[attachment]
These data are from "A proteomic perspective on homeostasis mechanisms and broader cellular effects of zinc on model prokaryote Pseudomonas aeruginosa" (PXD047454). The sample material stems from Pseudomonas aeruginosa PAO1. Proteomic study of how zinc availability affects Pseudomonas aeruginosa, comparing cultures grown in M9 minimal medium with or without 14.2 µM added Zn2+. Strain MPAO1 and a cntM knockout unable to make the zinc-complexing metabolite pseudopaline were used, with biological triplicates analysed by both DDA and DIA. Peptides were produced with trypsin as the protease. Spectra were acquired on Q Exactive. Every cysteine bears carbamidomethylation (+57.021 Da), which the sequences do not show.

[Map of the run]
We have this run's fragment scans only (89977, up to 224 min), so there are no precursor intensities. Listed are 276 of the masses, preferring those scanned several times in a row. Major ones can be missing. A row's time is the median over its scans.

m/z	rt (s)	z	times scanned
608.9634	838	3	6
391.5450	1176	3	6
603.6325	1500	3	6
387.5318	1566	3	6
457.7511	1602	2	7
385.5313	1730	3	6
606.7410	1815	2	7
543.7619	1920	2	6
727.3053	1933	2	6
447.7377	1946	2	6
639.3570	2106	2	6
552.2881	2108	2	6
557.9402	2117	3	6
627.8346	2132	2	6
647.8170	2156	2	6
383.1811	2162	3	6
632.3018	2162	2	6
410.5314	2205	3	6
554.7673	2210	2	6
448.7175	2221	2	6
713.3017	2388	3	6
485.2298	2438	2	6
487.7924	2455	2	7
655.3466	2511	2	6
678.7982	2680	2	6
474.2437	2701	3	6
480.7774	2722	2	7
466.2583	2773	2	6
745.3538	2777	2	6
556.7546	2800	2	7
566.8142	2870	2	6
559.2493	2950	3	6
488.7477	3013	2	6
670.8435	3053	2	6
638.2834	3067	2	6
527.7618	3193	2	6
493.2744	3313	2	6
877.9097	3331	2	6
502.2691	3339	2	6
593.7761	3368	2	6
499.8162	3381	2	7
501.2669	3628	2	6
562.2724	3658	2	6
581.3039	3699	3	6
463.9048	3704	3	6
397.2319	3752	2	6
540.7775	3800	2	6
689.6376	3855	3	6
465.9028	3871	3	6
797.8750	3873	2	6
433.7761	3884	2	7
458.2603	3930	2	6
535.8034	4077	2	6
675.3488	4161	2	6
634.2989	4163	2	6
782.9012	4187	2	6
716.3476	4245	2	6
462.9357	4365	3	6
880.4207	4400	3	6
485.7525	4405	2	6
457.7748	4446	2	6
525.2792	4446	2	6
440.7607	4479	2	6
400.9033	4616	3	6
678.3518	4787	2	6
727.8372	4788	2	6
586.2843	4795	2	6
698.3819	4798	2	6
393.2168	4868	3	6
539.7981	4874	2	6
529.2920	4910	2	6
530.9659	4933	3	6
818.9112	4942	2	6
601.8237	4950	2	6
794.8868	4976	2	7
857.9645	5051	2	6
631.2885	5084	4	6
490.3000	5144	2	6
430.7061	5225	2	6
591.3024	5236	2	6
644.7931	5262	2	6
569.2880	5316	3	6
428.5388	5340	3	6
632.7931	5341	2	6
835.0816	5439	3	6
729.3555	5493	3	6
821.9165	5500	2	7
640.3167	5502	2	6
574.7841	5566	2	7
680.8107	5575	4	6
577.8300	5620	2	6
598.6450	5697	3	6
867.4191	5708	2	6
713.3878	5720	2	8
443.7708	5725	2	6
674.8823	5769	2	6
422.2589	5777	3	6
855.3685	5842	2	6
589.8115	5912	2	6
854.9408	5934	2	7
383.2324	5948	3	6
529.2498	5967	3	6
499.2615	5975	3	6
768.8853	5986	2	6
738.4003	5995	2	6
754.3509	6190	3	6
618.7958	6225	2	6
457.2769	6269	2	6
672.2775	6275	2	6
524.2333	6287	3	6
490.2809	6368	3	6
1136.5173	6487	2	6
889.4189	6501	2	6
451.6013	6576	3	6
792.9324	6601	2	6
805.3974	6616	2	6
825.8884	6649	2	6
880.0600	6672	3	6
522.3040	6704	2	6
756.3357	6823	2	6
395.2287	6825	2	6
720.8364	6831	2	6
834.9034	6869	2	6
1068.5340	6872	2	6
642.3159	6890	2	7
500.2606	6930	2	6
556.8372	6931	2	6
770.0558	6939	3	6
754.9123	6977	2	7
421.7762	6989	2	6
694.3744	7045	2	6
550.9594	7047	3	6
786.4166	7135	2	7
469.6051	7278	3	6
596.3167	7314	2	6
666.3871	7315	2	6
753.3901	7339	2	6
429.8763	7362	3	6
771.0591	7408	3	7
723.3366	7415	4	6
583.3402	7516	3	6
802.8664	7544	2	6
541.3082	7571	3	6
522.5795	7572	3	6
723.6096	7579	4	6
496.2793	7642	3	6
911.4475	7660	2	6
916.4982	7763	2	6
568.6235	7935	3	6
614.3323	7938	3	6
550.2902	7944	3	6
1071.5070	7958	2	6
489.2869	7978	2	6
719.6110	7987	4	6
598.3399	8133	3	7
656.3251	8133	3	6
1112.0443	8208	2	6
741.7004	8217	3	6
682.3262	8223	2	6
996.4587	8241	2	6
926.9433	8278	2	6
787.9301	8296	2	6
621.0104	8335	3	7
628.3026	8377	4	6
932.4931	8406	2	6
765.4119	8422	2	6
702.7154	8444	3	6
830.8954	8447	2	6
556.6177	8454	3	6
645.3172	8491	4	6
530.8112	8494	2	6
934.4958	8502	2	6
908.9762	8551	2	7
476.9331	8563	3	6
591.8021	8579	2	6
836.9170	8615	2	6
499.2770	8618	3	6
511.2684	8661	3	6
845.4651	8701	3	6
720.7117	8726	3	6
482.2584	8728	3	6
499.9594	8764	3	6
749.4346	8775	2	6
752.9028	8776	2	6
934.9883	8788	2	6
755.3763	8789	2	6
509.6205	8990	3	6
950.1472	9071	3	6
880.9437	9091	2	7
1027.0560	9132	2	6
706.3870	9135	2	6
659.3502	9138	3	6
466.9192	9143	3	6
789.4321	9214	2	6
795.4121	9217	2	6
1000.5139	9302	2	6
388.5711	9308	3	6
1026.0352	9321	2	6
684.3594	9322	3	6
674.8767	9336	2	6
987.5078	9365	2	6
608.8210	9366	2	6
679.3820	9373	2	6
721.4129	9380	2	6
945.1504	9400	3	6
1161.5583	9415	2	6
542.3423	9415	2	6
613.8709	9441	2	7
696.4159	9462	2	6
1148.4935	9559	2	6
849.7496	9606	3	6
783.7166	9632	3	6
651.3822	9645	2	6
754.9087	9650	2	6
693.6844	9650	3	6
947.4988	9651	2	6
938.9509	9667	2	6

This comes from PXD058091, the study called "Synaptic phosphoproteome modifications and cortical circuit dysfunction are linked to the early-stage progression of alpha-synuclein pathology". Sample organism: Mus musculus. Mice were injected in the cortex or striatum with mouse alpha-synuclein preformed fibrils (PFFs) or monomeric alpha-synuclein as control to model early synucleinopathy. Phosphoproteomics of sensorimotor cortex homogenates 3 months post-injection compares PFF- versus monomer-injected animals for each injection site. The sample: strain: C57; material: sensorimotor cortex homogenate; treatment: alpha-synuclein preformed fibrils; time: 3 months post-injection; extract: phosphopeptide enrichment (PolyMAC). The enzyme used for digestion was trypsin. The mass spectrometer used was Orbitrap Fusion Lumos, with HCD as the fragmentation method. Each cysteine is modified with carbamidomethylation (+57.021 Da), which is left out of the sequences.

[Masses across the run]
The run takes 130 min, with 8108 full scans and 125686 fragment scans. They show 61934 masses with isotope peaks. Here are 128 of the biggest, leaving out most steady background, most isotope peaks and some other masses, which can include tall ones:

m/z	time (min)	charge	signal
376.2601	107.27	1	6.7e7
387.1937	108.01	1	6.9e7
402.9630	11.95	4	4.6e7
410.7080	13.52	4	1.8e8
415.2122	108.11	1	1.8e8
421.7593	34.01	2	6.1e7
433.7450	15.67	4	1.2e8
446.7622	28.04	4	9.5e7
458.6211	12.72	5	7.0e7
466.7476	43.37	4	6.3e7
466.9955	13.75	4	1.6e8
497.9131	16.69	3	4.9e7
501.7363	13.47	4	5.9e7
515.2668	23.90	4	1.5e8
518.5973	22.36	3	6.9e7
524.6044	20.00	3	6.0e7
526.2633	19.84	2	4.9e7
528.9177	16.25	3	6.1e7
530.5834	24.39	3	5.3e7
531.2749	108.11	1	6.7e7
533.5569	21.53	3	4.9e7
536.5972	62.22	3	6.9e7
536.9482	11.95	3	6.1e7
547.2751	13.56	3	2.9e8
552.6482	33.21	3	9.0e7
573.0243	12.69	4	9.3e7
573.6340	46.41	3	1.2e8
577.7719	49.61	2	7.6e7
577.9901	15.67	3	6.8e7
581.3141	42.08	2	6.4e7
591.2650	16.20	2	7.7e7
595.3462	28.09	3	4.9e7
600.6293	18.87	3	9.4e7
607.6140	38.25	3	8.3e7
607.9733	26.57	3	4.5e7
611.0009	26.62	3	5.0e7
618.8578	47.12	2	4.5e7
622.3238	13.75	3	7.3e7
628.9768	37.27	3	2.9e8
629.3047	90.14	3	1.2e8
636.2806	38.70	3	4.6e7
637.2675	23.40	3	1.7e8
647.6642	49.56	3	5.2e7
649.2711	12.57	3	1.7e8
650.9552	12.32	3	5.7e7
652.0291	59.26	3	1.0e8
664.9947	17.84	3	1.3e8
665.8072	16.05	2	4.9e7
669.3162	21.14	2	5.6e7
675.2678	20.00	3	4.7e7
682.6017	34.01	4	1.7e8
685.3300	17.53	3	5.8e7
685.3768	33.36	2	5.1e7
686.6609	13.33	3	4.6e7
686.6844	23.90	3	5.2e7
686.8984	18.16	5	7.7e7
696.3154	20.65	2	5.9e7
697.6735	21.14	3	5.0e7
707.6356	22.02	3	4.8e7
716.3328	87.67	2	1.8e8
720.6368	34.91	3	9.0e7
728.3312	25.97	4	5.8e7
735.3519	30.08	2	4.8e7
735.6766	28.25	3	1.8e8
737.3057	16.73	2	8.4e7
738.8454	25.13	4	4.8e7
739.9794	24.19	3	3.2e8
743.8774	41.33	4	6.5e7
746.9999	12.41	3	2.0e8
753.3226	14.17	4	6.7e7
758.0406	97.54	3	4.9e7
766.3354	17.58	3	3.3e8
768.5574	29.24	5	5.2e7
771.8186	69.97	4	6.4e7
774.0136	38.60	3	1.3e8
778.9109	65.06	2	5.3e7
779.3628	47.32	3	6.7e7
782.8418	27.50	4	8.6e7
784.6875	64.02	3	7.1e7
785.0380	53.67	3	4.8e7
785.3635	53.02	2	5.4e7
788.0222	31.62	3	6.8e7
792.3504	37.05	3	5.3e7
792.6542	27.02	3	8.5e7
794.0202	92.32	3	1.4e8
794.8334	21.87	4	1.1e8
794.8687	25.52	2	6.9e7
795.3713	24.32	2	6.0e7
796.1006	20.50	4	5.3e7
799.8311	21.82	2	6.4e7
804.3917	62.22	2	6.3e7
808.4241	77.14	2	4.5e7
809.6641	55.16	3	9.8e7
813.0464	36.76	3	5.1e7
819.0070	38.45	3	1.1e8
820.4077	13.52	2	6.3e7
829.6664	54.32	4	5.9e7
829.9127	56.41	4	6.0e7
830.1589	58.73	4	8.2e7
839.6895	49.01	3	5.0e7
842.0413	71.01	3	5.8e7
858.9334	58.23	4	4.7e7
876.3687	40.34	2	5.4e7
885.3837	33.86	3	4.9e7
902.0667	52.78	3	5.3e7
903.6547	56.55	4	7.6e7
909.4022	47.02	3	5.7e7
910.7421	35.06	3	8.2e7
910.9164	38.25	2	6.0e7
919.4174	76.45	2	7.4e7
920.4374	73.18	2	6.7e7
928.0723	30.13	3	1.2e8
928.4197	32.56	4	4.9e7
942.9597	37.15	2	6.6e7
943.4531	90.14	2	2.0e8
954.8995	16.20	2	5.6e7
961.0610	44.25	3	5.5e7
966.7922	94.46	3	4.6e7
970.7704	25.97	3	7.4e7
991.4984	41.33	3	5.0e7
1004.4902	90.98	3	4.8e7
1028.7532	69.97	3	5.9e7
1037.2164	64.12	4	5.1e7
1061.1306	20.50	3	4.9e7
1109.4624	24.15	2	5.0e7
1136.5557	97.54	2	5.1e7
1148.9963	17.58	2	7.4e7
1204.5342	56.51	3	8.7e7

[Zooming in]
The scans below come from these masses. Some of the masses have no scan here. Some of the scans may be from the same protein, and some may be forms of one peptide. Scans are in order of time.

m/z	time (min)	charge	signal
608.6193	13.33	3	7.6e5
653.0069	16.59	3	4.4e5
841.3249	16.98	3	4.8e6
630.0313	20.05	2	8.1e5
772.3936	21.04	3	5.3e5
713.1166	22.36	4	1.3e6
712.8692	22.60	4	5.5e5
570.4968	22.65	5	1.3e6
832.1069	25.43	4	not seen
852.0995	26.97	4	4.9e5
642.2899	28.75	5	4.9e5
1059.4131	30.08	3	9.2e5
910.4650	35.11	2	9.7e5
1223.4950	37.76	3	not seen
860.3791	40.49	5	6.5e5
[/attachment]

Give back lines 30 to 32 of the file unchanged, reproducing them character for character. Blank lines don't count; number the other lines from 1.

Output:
474.2437	2701	3	6
480.7774	2722	2	7
466.2583	2773	2	6